The National Biogas Programme (NBP) in Ethiopia has set the goal to install 14,000 domestic biogas plants within a 5 year period and attach toilets to at least 50% of the installations to improve health conditions. The construction and connection of toilets to domestic biogas plants have many benefits and attaching toilets should be based on the biogas user’s willingness. Physical obstacles are associated with physical or chemical changes to the methanogenesis process or the effluent; and to health risks, which will increase with the introduction of human excreta as substrate. Non-physical obstacles are presumably related to social, cultural, religious or economic issues.
This study aims to widen the understanding of obstacles and incentives concerning the integration of sanitation to domestic biogas plants in Ethiopia by investigating biogas users’ conceptions and attitudes. Urban or rural conditions, occupation, income and other family conditions may be important as well as agricultural conditions, geographical conditions, and cultural and religious backgrounds. The study also gives a brief description of the physical prerequisites such as the effects on the methanogenesis process and the prerequisites for utilization of slurry. A qualitative case study methodology including the use of a semi-constructed interview form and a simple attitude measurements questionnaire was applied for research in field; and nine in-depth interviews with both rural and urban biogas users were conducted in different regions in Ethiopia.
Summary of a desk and field study done by IRAM, with as main objective “to assess the SNV positioning choices in relation to its contribution to food security and -sovereignty in West and Central Africa countries”. Results were: Definition of key issues in food security for vulnerable actors; Establishment of relation between SNV position choices and food security strategies for vulnerable actors; Mapping of both successful household and community strategies as well as government policies securing access to food, which are relevant for SNV; Development of an analytical tool that can be used to measure the contribution/impacts on food security and food sovereignty.
This report presents a desk study conducted in 2008 of the biogas potential in Benin. The energy situation in Benin is in serious need of action: the dependency on sources that are external and subject to seasonal and climate-related variations needs to be reduced urgently: commercial energy is almost entirely imported and is for the most part generated by hydroelectric systems.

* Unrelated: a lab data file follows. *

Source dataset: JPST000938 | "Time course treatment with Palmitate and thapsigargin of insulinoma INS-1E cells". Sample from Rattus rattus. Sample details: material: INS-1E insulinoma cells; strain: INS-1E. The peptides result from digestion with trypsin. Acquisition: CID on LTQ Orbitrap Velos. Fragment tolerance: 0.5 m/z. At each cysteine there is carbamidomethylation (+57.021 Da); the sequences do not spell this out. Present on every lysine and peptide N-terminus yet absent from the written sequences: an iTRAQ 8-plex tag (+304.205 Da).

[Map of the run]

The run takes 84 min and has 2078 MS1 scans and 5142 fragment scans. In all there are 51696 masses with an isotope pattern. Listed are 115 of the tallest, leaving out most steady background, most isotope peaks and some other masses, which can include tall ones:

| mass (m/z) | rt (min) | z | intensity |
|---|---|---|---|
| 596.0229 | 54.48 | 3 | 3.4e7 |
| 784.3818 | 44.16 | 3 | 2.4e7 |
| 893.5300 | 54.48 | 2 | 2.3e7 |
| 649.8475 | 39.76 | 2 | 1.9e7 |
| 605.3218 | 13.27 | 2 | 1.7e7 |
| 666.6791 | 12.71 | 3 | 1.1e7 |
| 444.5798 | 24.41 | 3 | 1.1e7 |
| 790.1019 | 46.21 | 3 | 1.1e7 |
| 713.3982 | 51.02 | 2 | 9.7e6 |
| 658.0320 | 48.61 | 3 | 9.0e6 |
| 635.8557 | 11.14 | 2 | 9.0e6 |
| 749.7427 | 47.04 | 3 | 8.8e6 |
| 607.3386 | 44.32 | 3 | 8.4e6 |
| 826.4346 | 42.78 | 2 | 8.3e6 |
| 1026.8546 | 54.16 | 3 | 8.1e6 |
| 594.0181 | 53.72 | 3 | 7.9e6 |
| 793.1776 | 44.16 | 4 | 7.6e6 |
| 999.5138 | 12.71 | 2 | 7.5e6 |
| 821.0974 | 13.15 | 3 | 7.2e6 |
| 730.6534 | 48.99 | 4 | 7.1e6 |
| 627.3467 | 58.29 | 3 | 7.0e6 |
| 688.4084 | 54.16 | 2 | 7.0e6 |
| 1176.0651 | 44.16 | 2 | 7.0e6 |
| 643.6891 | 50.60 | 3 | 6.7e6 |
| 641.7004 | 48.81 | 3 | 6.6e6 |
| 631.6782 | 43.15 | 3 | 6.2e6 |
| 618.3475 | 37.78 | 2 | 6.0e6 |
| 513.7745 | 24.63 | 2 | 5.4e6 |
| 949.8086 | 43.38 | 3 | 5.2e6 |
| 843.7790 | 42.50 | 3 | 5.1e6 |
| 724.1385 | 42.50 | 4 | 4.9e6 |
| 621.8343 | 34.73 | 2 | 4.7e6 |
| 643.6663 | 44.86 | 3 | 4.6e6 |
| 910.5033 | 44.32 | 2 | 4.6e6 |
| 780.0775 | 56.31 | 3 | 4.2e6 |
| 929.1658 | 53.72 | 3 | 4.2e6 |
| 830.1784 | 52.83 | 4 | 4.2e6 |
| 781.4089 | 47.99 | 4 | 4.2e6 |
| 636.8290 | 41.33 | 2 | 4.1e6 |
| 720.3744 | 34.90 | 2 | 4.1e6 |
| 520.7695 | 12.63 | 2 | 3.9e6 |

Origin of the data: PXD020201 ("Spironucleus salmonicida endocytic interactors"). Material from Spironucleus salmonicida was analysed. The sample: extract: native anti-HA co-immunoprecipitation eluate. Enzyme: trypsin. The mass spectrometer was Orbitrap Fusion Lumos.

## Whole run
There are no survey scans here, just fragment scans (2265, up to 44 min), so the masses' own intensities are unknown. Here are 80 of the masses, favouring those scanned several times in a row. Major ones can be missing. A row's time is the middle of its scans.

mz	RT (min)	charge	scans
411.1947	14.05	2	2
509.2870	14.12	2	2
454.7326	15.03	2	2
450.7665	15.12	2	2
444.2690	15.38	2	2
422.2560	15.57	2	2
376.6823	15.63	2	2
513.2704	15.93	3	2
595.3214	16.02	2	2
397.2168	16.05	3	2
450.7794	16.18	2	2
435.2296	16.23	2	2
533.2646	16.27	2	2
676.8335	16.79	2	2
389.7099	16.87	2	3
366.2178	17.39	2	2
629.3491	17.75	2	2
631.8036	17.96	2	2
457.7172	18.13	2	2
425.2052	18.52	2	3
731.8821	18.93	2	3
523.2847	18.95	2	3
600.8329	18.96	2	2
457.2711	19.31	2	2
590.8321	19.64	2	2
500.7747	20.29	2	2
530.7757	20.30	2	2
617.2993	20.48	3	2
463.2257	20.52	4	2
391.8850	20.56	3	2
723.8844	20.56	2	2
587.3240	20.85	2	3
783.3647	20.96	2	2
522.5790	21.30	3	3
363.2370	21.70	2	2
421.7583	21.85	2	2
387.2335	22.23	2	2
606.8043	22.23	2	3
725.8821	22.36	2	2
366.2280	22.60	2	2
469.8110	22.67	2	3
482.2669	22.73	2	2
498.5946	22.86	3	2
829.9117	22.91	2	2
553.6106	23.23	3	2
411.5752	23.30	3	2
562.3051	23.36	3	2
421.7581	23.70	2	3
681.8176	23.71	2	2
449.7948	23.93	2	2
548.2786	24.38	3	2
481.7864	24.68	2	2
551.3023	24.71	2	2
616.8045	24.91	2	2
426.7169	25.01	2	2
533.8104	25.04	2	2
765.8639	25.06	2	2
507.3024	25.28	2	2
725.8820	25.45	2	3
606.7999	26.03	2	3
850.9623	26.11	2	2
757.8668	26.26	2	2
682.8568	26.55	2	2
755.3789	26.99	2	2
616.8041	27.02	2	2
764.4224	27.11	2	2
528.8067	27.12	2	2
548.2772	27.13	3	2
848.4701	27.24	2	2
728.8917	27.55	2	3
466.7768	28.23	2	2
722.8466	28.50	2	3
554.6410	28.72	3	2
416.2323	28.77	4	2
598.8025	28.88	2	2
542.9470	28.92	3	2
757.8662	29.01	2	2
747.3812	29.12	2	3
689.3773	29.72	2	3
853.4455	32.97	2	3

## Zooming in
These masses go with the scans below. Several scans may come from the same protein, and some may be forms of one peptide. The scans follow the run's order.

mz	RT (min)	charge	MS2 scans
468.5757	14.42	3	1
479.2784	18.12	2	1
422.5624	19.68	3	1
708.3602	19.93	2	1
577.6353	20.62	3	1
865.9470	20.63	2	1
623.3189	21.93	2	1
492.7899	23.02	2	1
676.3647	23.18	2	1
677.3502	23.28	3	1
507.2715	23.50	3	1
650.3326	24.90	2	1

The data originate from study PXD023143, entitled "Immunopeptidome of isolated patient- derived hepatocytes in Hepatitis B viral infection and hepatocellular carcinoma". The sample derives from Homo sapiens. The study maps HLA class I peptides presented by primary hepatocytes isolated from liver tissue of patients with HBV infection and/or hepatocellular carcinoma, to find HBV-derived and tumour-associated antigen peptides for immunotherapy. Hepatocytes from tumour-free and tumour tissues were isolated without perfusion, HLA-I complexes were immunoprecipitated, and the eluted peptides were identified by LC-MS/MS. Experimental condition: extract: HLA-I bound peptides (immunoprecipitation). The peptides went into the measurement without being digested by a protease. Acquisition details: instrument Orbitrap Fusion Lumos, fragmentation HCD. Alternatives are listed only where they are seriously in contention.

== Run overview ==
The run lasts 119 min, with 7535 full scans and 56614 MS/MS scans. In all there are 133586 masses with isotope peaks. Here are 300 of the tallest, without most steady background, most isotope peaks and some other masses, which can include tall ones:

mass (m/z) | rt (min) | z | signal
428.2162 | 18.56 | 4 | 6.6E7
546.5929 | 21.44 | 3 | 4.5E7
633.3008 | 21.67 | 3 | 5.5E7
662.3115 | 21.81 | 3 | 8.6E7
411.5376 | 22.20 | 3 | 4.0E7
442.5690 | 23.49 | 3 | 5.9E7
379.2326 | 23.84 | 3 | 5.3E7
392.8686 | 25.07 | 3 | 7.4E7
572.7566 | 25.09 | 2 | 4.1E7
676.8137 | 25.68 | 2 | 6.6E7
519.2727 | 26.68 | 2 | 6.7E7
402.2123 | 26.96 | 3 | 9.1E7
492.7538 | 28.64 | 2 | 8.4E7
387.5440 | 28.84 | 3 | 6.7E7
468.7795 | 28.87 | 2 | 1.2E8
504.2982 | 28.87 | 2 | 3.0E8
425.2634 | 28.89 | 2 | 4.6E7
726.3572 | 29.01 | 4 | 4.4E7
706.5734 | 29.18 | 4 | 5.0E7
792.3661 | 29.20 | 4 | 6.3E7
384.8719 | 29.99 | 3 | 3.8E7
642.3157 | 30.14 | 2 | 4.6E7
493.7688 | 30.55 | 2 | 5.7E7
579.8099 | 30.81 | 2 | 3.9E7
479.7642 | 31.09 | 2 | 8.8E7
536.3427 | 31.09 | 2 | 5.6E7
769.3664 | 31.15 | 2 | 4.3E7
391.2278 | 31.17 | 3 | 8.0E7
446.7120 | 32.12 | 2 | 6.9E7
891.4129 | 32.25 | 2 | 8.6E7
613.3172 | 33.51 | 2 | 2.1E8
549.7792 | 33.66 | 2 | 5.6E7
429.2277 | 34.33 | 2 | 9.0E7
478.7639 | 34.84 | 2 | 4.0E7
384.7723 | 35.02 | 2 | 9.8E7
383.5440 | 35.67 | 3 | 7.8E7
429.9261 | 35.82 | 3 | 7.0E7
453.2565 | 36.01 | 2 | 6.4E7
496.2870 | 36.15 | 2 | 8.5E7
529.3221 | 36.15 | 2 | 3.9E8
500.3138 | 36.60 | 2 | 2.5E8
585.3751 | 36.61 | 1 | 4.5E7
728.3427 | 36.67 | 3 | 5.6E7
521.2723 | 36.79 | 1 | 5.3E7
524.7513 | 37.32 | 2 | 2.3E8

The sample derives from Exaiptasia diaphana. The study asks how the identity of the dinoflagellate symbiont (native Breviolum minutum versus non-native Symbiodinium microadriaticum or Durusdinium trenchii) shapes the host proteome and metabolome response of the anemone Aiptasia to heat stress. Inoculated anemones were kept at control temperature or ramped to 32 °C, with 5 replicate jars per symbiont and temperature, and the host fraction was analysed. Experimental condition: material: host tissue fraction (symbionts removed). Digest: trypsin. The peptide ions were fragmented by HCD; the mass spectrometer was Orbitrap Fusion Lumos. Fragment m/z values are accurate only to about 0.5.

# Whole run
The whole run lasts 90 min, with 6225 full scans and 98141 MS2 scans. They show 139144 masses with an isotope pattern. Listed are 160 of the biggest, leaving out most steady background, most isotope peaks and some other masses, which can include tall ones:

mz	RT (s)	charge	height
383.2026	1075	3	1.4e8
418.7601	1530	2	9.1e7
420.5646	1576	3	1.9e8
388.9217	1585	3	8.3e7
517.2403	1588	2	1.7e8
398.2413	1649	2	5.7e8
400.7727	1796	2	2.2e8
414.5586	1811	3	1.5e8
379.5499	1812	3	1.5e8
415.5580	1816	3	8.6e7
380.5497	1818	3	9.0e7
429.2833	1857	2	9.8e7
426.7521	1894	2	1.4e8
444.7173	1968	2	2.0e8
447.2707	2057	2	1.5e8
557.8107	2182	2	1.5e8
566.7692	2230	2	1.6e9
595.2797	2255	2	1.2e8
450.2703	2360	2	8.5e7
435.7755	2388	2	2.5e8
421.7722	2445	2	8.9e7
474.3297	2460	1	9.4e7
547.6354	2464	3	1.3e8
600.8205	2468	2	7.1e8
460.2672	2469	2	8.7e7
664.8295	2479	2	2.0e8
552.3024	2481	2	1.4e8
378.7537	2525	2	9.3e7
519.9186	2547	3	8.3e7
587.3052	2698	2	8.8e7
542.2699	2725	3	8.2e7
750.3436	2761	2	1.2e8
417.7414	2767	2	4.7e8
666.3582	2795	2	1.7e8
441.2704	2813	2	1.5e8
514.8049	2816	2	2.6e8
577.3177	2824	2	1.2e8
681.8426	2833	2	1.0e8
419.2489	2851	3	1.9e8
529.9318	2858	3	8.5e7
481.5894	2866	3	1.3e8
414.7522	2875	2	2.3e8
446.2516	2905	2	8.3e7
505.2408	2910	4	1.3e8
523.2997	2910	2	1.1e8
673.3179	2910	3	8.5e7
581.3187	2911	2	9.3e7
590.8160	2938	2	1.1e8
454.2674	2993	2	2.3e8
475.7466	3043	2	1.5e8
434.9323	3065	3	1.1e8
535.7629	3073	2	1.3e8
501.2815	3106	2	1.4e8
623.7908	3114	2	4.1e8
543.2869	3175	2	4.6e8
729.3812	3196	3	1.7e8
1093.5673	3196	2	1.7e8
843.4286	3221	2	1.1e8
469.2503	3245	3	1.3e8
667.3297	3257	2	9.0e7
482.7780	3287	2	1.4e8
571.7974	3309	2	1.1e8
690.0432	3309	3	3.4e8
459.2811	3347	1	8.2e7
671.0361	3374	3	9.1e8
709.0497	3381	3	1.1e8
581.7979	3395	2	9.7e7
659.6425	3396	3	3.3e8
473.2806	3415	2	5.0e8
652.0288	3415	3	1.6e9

Biogas is one of the options and it is identified as such in policy documents, although it seems to be seen as a solution for institutional and commercial users (service sector) in the first place and rather for generating electricity than for cooking.
The technology of biogas production has been introduced in Benin at least as early as the 80s. The various attempts have not been successful with the sole exception of the units installed by the Centre Songhaï on their integrated farm in Porto Novo.
The present desk study concludes that it is necessary to carry out additional field research in order to get reliable information about the number of households that have access to the required inputs on a daily and year-round basis. This research is to be carried out in selected communes of the Borgou, Alibori, Atacora and Donga departments where the largest numbers of cattle are found but where traditional transhumance practice is or was also most prevalent. Some communes of the Oueme and Plateau departments will also be included, because semi-zero grazing is practised in those areas although on a small scale only.
Agro-dealers are a inportant agriculture value chain actors. It is apparent that agro-dealers have an important part to play in input and output marketing. Agro-dealers are not novices in input and output marketing. However, agro-dealers are not a homogeneous group. They do have varying interest and capacities. Some are more inclined towards grocery marketing while others are general dealers; some are interested in transporting grain produce than purchasing and bulking. These capacities have to be developed and spread throughout the districts so as to maximise the potential of the value chains.
This report tries to profile the agro-dealers in the Mashonaland West and Central provinces of Zimbabwe so as to understand their positioning in the agriculture value chain.